An outlined drawing of a house on a hill, representing how Camden & Meridew’s Indiana homeowners subject to foreclosure to take appropriate action within the Indiana foreclosure timeline.

Foreclosure Law: The Indiana Foreclosure Timeline

Indiana homeowners behind on mortgage or other indebtedness secured by their homes and creditors trying to collect delinquent payments for financing secured by a home or other property may find themselves involved in foreclosure proceedings. In either case, it is absolutely essential that you understand and adhere to the requirements and timeframes set forth by foreclosure laws in Indiana. Those who fail to take appropriate action within the Indiana foreclosure timeline can suffer the negative impacts for years to come.

When Is It Too Late to Stop Foreclosure? A Look at the Indiana Foreclosure Timeline

Foreclosure laws in Indiana are complex and governed by multiple state statutes. In 2009, in response to large numbers of residential foreclosures, the Indiana General Assembly enacted new provisions regarding foreclosure law in an effort to protect public interests and help more people remain in their homes. These statutes have changed the Indiana foreclosure process and timeline. Property owners at risk of foreclosure and creditors seeking overdue payments on indebtedness secured by Indiana real property are wise to contact Indiana foreclosure lawyers who can apply the various laws to their specific situation to maximum benefit.

Impacts of Homeowner Protections on the Indiana Foreclosure Timeline

Indiana Code § 32-30-10.5-8 requires a creditor to notify the debtor(s) by certified mailing 30 days before filing a foreclosure action. Among other requirements, this notice must provide the following:

  • Notice of the debtor’s default status;
  • Encouragement to seek mortgage foreclosure counseling; and
  • Information regarding the homeowner’s rights if foreclosure is filed.

An additional provision of this section of code requires that the creditor notify the debtor(s) of the right to a settlement conference. If a homeowner wishes to pursue this right, he or she must notify the appropriate court of those wishes within 30 days. A homeowner’s failure to timely request a settlement conference at this stage of the Indiana foreclosure process can potentially allow a foreclosure to proceed more quickly.

The Indiana Foreclosure Timeline after Initial Notification

Thirty days after the initial notification of default to the debtor, a lender may file an action for foreclosure in the appropriate Indiana court of jurisdiction. If the homeowner fails to take action and if the plaintiff creditor establishes the right to foreclosure, a judgment or decree of sale may be ordered by the court was early as three months after the date of initial filing. The court then files a praecipe with the county clerk.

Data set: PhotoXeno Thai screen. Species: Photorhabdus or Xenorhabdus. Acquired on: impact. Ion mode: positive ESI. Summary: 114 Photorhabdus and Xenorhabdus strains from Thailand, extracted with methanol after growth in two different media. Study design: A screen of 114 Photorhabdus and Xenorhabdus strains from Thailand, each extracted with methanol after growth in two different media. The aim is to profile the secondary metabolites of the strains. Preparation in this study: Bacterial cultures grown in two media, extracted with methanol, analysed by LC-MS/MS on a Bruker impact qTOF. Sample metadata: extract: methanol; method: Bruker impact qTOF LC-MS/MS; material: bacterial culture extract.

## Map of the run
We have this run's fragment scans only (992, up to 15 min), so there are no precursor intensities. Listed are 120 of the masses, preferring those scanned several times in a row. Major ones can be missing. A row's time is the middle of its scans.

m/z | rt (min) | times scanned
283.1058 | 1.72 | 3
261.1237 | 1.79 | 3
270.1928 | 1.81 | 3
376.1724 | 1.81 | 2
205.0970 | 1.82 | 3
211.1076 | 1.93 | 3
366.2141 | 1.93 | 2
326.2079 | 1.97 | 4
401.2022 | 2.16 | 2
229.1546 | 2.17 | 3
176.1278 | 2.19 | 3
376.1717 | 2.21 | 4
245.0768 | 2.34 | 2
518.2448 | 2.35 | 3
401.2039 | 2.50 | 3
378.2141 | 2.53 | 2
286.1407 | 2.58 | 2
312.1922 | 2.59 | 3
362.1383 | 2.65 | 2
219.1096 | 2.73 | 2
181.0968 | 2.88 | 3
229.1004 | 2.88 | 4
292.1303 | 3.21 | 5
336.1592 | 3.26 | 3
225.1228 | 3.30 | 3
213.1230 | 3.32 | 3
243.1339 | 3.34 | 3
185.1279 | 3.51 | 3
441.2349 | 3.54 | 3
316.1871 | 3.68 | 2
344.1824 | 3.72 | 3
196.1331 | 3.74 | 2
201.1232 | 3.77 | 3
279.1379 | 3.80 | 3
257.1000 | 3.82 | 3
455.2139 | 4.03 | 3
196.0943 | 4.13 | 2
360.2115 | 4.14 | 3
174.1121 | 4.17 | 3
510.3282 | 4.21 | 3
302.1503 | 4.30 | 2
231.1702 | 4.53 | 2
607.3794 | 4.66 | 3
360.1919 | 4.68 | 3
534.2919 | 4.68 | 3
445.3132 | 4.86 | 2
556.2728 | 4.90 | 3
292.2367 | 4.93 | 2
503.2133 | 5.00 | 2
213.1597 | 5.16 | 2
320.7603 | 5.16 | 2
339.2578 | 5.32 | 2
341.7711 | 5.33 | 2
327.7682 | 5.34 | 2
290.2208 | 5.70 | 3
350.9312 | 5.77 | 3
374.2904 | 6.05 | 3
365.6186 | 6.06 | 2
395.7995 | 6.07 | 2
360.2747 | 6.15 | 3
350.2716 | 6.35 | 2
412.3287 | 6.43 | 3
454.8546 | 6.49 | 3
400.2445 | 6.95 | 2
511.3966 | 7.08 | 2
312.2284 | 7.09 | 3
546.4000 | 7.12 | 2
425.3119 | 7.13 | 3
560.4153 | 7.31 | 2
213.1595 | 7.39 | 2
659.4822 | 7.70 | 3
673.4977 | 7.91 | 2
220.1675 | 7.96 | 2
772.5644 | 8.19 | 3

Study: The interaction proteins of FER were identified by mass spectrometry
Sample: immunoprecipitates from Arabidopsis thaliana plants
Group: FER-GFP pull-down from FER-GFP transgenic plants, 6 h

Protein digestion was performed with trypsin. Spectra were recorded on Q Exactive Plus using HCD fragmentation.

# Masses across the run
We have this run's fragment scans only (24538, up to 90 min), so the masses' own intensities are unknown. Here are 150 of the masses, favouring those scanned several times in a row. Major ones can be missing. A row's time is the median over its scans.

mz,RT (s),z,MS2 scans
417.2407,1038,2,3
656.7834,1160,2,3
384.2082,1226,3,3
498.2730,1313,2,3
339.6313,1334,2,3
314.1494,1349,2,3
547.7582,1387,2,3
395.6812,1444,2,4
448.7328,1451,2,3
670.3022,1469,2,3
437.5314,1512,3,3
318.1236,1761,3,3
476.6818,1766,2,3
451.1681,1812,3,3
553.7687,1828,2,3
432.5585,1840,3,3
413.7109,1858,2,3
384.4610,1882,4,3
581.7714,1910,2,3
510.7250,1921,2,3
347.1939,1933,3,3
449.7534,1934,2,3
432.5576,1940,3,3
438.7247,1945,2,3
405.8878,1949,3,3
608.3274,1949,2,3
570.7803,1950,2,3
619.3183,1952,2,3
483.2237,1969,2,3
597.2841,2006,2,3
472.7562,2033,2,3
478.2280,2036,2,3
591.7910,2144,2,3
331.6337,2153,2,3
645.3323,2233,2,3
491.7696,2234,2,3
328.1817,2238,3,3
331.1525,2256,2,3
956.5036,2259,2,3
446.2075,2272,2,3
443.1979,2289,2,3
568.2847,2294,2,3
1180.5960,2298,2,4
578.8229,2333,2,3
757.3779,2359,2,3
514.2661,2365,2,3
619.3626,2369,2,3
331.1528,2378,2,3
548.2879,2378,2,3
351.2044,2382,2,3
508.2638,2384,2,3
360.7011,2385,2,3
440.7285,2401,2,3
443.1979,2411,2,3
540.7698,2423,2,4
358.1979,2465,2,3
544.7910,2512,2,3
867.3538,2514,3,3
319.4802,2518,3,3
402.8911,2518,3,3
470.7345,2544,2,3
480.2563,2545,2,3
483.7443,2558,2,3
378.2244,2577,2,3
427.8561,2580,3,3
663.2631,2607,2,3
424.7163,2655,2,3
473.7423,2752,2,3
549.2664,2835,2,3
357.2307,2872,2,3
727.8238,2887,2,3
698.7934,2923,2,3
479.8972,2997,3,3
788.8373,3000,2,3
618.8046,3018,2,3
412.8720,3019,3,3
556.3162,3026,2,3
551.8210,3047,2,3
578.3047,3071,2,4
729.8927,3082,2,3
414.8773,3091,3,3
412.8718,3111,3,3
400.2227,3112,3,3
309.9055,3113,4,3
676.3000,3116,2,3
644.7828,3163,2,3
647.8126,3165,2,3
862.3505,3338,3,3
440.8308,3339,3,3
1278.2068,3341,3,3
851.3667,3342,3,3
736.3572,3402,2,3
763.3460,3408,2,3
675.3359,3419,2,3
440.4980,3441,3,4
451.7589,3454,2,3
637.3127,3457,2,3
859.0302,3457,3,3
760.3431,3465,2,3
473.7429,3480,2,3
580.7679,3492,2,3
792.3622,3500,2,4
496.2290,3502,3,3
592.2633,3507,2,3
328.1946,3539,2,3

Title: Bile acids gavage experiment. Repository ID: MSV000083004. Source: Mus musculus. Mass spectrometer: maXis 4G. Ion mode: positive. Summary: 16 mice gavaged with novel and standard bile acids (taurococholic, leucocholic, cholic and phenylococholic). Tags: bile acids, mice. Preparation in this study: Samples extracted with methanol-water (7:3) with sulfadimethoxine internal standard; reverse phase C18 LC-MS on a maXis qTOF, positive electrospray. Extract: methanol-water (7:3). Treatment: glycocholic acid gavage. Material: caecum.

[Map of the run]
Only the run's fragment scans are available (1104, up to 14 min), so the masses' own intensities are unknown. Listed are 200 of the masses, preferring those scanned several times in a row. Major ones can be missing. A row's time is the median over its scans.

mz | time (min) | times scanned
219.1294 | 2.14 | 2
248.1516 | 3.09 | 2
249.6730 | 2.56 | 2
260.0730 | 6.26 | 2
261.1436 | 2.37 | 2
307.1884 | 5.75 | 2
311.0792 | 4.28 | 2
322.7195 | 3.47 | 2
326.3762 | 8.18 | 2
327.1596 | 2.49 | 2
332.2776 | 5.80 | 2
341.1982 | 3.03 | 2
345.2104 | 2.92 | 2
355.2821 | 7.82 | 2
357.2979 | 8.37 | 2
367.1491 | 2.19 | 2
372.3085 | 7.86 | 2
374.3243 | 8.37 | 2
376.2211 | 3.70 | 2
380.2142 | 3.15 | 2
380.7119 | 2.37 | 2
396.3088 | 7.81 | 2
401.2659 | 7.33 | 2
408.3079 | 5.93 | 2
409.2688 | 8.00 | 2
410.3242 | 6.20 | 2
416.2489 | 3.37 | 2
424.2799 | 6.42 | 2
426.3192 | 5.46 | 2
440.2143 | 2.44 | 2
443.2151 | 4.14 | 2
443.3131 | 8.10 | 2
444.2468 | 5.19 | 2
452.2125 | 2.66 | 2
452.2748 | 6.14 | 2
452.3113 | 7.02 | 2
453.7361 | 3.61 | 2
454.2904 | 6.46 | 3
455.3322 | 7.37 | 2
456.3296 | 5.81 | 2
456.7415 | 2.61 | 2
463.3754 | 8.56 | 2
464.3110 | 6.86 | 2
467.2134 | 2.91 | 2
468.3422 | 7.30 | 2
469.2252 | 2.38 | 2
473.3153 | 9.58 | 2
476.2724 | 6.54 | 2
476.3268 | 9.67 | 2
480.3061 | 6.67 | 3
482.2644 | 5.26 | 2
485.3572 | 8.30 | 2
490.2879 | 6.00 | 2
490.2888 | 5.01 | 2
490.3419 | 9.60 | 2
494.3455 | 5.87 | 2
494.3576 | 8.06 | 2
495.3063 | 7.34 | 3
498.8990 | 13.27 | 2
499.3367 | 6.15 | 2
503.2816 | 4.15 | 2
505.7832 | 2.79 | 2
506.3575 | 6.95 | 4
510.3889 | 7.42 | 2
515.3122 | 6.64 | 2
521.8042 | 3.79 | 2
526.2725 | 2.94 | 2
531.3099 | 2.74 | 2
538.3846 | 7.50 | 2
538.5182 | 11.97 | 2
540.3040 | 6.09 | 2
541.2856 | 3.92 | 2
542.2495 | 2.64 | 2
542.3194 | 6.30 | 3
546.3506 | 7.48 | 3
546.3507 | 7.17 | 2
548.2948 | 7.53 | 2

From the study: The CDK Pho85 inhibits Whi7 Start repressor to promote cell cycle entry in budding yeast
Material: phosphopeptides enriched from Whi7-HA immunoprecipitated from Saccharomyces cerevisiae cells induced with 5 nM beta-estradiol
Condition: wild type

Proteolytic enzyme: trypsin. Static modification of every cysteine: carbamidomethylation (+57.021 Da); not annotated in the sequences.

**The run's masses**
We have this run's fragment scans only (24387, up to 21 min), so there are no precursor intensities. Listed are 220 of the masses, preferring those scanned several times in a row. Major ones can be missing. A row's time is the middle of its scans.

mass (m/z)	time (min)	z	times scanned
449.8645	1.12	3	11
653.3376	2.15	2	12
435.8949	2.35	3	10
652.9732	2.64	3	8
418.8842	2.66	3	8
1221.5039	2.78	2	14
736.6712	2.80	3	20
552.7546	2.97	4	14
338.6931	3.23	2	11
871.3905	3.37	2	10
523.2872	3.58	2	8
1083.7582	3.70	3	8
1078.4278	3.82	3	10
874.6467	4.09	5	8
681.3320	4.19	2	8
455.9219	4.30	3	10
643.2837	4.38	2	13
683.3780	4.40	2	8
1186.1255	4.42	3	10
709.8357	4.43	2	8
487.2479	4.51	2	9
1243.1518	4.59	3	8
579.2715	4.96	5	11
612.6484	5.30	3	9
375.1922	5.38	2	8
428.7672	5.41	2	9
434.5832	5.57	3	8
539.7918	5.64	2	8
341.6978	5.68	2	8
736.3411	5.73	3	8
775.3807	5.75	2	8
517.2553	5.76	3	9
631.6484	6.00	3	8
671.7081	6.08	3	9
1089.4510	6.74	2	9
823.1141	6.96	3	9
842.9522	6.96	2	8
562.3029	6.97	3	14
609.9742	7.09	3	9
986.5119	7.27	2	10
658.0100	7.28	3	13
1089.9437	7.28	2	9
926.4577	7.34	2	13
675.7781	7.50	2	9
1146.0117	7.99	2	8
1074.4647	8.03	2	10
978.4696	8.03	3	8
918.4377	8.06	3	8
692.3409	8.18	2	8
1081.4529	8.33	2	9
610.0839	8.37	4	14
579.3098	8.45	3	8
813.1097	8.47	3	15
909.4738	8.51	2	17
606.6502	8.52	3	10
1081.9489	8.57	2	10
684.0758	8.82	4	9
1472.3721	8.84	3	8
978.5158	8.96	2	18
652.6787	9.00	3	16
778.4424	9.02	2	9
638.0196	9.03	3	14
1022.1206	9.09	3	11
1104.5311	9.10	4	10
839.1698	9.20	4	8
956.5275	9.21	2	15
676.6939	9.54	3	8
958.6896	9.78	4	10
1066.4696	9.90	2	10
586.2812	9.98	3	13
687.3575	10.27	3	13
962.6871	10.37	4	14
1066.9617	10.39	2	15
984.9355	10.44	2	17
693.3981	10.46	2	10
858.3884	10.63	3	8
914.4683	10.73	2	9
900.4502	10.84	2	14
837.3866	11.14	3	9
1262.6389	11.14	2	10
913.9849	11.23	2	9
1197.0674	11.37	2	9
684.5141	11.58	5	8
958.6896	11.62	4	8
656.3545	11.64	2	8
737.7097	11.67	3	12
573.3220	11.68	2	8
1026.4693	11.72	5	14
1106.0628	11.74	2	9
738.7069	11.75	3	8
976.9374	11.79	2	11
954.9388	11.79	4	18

The next step is for the clerk to certify the order and issue a copy to the county sheriff, who is responsible for scheduling a date for public auction of the foreclosed property. The auction, commonly called a sheriff sale, must occur within 120 days from the date of judgment except in cases of abandoned property. The sheriff is required to follow specific guidelines for advertising the auction under Indiana Code § 32-29-7-3.

A homeowner whose primary residence is a foreclosed property may continue to live in the home until the foreclosure sale is complete but only when the following conditions are met:

  • All taxes and assessments due on the property are paid; and
  • The owner does not damage or otherwise harm the property.

When Is It Too Late to Stop Foreclosure in Indiana?

A property owner can prevent the sale of a foreclosed property at any time in the Indiana foreclosure process by paying the amount of the judgment and any additional interest and fees. This payment can be made to the county clerk prior to the issuance of a judgment to the sheriff or payment can be made to the sheriff after a decree. This payment effectively vacates an order of sale.

In many cases, however, payment in full of a judgment and fees is not feasible. And once a foreclosed property is validly sold under foreclosure laws in Indiana, there is no right of the homeowner to redeem the property. The purchaser at a sheriff sale may take immediate ownership and possession of the property. This is why homeowners often need the assistance of Indiana foreclosure lawyers to help them take the appropriate steps to retain their home in the early stages of the Indiana foreclosure process.

Indiana Foreclosure Lawyers Can Help You Navigate the Foreclosure Process

There are additional legal options for homeowners and creditors in lieu of foreclosure proceedings, including loan modification or a deed in lieu of foreclosure, among others. But many of the forms of recourse must occur within the Indiana foreclosure timeline. Corey Meridew is an Indiana foreclosure lawyer with the firm of Camden and Meridew, P.C. Contact Corey today by phone, at 304-770-0000 or complete the firm’s online contact form to evaluate your options related to foreclosure.